Shum Mei-ying, 22, had gone through an abortion, a seven-day hike during a typhoon and a one-mile swim across shark-infested waters to escape China and join her husband here.

She was semiconscious, paddling desperately with the help of fellow female escapee Tang Shui-ling, when - just in sight of Hong Kong's shore - all hope vanished. The marine police, under orders to send all refugees back to China, chugged up in a launch and picked the two women out of the water.

Shum and Tang were part of sudden influx of illegal and legal immigrants from China that has crowded the railways and waterways into this British territory. As many as 70,000 Chinese may enter Hong Kong this year, the largest number since 1973 and, ironically, a measure of how some aspects of life in China have improved recently.

"We've found in the past that when legal immigration increases, illegal does too," said Henry Allen, director of the privately funded International Rescue Committee office here. "More legal exit permits means a relaxation of government policy, and that relaxation goes right down to the basic level," making illegal escapees more confident that no one will try to keep them from leaving.

Through August, 35,148 Chinese have entered Hong Kong holding legal exit permits from the Peking government. This is double the number of legal immigrants for the corresponding period last year and has led the British government to make repeated appeals to China for some relief from the unusual load.

Any sudden increase of immigration severely strains the already over-loaded housing and welfare facilities for the 4.4 million people stuffed into the 400 square miles of territory here. The number of legal immigrants dropped slightly from 5,705 in July to 5,665 in August but the rate of about 150 a day is considerably above the rate of 50 or 60 a day that the two sides appeared to agree on after the last immigration flood in 1973, also a year of relatively relaxed government policies in China.

Almost all the legal immigrants have relatives living outside China, which is the key to Peking's sudden liberal attitude toward exit visas. The Communist Party has decided it needs the support of ethnic Chinese living abroad, both to isolate its Nationalist Chinese rivals on Taiwan and to gain the technical and commercial expertise many overseas Chinese might want to share.

Relations between China and British-ruled Hong Kong appear to be at an all-time high. The Chinese have bent over backward to assure the British that they have no intention of taking over the territory.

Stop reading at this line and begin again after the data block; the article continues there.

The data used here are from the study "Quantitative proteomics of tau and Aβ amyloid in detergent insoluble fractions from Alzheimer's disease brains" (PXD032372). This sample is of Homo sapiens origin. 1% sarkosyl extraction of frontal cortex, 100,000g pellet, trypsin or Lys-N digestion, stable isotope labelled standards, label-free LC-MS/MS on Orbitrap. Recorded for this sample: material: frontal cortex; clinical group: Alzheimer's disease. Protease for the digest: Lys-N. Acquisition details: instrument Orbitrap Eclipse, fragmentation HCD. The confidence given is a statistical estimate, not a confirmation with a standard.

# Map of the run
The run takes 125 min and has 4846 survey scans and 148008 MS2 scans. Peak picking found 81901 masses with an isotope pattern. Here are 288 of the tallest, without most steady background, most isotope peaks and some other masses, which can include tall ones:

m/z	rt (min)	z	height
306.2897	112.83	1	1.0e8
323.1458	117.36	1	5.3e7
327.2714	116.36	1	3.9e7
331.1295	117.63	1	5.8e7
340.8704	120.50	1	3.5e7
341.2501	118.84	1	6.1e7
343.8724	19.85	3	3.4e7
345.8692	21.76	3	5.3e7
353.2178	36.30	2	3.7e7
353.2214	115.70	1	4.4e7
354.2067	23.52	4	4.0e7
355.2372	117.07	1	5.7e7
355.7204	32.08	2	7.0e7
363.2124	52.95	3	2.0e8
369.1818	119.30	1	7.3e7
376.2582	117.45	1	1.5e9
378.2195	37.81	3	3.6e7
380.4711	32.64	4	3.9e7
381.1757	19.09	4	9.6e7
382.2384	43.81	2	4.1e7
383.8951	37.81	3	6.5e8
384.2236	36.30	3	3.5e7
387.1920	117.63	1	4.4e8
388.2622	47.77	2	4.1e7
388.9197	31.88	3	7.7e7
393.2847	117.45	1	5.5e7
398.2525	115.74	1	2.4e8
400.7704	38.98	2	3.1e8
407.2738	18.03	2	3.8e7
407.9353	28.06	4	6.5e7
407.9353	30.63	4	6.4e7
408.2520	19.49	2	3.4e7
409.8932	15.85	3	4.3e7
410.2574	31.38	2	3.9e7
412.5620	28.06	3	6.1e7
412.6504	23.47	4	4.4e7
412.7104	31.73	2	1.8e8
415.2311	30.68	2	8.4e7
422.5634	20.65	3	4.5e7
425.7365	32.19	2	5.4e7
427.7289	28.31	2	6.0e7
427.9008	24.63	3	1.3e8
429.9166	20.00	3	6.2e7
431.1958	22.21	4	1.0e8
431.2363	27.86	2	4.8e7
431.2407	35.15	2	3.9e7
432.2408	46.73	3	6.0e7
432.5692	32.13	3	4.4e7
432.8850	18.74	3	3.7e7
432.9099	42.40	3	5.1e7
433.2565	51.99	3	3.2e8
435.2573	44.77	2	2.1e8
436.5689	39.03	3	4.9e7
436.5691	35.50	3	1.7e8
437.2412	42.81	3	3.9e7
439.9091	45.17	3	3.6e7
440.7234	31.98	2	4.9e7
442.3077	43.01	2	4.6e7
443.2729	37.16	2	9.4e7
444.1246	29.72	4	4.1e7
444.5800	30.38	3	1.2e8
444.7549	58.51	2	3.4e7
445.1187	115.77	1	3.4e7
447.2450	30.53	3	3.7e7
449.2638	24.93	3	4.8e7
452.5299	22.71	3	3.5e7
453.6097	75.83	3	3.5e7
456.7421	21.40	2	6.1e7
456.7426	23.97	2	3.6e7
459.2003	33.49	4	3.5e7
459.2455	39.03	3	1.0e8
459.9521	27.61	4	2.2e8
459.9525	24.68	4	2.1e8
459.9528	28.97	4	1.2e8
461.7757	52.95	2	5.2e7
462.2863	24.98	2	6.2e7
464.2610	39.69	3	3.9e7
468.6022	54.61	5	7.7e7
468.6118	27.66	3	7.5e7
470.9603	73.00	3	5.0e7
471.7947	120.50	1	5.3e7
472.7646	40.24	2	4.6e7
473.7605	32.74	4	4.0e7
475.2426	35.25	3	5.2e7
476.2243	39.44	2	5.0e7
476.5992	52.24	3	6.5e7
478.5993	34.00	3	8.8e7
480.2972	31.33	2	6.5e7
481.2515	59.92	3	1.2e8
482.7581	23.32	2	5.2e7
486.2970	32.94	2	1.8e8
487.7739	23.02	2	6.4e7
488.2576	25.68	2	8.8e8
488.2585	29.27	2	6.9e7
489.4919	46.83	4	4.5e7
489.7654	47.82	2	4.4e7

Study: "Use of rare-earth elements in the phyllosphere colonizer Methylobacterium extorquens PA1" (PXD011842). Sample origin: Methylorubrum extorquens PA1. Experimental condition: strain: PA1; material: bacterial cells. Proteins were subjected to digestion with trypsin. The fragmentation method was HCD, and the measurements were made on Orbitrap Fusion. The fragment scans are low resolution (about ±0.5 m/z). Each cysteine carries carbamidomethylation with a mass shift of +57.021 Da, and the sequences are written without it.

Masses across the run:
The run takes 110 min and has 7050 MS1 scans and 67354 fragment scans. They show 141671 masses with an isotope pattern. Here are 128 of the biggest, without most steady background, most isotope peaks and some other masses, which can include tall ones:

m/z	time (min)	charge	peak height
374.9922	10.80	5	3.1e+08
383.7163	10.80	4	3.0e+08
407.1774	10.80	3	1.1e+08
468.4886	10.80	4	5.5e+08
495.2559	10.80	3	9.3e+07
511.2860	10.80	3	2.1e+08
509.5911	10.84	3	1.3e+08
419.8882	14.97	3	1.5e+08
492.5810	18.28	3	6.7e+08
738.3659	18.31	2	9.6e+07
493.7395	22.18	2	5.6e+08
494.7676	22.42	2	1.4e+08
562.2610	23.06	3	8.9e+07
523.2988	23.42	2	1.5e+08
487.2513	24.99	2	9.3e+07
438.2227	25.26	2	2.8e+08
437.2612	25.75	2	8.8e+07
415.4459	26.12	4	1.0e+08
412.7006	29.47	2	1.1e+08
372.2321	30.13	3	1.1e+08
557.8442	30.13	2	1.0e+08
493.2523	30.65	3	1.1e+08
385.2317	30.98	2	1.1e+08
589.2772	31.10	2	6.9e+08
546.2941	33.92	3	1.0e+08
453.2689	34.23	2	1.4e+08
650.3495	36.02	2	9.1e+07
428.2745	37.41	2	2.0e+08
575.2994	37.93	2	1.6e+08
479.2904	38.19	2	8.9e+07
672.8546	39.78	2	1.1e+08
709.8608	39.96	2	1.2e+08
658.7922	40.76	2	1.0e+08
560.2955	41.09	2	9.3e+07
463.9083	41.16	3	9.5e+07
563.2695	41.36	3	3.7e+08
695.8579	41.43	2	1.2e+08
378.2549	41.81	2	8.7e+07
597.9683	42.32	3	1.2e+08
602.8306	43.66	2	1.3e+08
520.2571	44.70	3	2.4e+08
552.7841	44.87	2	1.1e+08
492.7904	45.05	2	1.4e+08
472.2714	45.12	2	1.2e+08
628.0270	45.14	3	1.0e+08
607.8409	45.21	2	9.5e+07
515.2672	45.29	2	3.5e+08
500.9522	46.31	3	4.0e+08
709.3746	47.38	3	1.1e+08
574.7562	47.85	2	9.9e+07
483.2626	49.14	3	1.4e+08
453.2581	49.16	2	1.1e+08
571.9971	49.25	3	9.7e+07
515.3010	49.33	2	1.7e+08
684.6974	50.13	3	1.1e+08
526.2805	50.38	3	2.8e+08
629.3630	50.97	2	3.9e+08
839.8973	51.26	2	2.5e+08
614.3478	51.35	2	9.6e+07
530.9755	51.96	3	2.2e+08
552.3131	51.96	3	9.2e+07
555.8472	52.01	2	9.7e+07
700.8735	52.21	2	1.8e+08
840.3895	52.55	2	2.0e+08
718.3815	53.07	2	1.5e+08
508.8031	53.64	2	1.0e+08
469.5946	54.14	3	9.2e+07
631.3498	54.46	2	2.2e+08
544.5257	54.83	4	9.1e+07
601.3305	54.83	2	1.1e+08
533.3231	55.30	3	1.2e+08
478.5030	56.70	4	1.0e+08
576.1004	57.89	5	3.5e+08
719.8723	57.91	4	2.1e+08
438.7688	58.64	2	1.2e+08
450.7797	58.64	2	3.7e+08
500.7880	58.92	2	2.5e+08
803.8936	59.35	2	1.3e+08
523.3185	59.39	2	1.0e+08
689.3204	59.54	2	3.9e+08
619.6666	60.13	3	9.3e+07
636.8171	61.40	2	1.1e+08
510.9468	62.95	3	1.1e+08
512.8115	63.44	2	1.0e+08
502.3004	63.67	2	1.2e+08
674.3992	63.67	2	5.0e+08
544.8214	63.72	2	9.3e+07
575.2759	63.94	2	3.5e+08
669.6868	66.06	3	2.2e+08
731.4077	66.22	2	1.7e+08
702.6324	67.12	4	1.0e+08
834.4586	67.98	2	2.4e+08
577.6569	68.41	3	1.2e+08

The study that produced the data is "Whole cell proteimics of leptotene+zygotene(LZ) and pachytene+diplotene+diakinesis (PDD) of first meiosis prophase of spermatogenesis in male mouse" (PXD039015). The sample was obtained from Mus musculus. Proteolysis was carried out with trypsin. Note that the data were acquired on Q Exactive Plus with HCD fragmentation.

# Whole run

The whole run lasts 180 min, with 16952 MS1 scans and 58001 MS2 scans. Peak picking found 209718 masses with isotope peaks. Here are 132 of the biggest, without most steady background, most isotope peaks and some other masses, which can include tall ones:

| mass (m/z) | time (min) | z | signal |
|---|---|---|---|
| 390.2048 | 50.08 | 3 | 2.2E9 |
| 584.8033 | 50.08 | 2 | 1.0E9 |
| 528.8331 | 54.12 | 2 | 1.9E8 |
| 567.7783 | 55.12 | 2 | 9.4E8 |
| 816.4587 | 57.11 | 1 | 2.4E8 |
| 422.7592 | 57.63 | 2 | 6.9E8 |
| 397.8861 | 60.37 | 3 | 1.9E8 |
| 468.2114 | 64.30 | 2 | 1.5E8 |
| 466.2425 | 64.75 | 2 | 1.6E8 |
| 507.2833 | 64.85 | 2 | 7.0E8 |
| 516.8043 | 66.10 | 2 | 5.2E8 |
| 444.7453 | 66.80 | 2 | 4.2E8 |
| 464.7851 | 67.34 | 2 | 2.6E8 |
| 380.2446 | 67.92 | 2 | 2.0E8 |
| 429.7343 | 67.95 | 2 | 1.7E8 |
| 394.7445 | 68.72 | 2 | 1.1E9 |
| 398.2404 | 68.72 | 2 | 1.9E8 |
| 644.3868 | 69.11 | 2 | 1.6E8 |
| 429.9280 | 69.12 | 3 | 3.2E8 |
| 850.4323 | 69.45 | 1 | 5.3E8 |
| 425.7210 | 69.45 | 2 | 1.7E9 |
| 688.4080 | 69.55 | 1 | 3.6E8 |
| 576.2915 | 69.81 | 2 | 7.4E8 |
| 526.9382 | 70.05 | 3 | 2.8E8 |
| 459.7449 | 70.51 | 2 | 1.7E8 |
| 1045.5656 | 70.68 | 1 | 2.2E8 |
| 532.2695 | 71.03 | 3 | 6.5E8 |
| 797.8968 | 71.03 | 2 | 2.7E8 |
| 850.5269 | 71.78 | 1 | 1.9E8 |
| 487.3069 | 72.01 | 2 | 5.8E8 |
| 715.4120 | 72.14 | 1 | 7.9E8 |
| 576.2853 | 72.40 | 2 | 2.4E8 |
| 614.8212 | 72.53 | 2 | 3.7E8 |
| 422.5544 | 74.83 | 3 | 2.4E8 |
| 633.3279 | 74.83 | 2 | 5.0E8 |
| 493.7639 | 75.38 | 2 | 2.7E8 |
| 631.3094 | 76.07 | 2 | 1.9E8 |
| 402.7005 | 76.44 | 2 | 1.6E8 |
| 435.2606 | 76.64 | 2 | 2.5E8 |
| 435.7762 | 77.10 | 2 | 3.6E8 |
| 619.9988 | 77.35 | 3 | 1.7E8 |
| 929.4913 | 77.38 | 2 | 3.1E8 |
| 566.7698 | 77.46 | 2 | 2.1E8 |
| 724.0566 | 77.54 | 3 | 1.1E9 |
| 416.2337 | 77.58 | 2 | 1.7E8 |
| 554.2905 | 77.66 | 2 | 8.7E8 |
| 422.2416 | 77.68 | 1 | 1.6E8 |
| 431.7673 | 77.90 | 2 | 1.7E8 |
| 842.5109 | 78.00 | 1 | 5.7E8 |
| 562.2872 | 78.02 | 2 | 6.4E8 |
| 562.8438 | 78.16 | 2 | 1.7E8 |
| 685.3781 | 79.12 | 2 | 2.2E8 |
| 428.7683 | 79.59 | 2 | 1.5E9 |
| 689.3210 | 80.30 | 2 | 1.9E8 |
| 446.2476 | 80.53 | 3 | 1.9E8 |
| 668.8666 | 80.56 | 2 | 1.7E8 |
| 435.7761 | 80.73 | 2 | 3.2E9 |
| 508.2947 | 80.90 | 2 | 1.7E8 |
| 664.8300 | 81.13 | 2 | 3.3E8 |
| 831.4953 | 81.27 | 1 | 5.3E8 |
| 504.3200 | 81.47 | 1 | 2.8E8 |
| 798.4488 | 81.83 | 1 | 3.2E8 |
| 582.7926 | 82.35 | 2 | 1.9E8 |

But the government here realizes that it exists only on the suffrance of the Chinese. It can do little more than make polite protests about Chinese policies it does not like, such as the suddenly increased number of exit permits. Refusing to accept immigrants with bona fide Chinese documents would be unthinkable.

As for the illegal refugees, the government has worked out a few informal rules that appear to suit both sides. Any illegal refugee apprehended by Hong Kong police in the act of crossing the border will be returned to China. A refugee who reaches the colony's urban areas without being caught almost always will be allowed to stay.

One of the successful migrants, it turned out, was Shum Mei-ying, the woman who was fished out of the water last month by marine police. She was trying to join her husband, a laborer who made it here in April after seven previous unsuccessful attempts.

Like most of the immigrants, Shum and her husband, Chan Chow-sum, wanted to escape a life of low wages and dreary farm labor in China. Many also seek relief from the restrictions on freedom of movement and expression, although this seems less important to most refugees than the chance to make more money in Hong Kong.

That dream of a better life, and the need to rejoin her husband, led Shum to undergo an abortion. The pregnancy which began shortly before her husband left China would have reduced her chances of reaching Hong Kong. Her story made the newspapers here after she was caught. There were several appeals to the government to let her stay. Finally the authorities relented on "humanitarian" grounds.

Her friend Tang, who kept Shum from drowning as do many refugees, was not so lucky. Tang was turned back to the Chinese authorities but she probably will try to escape again.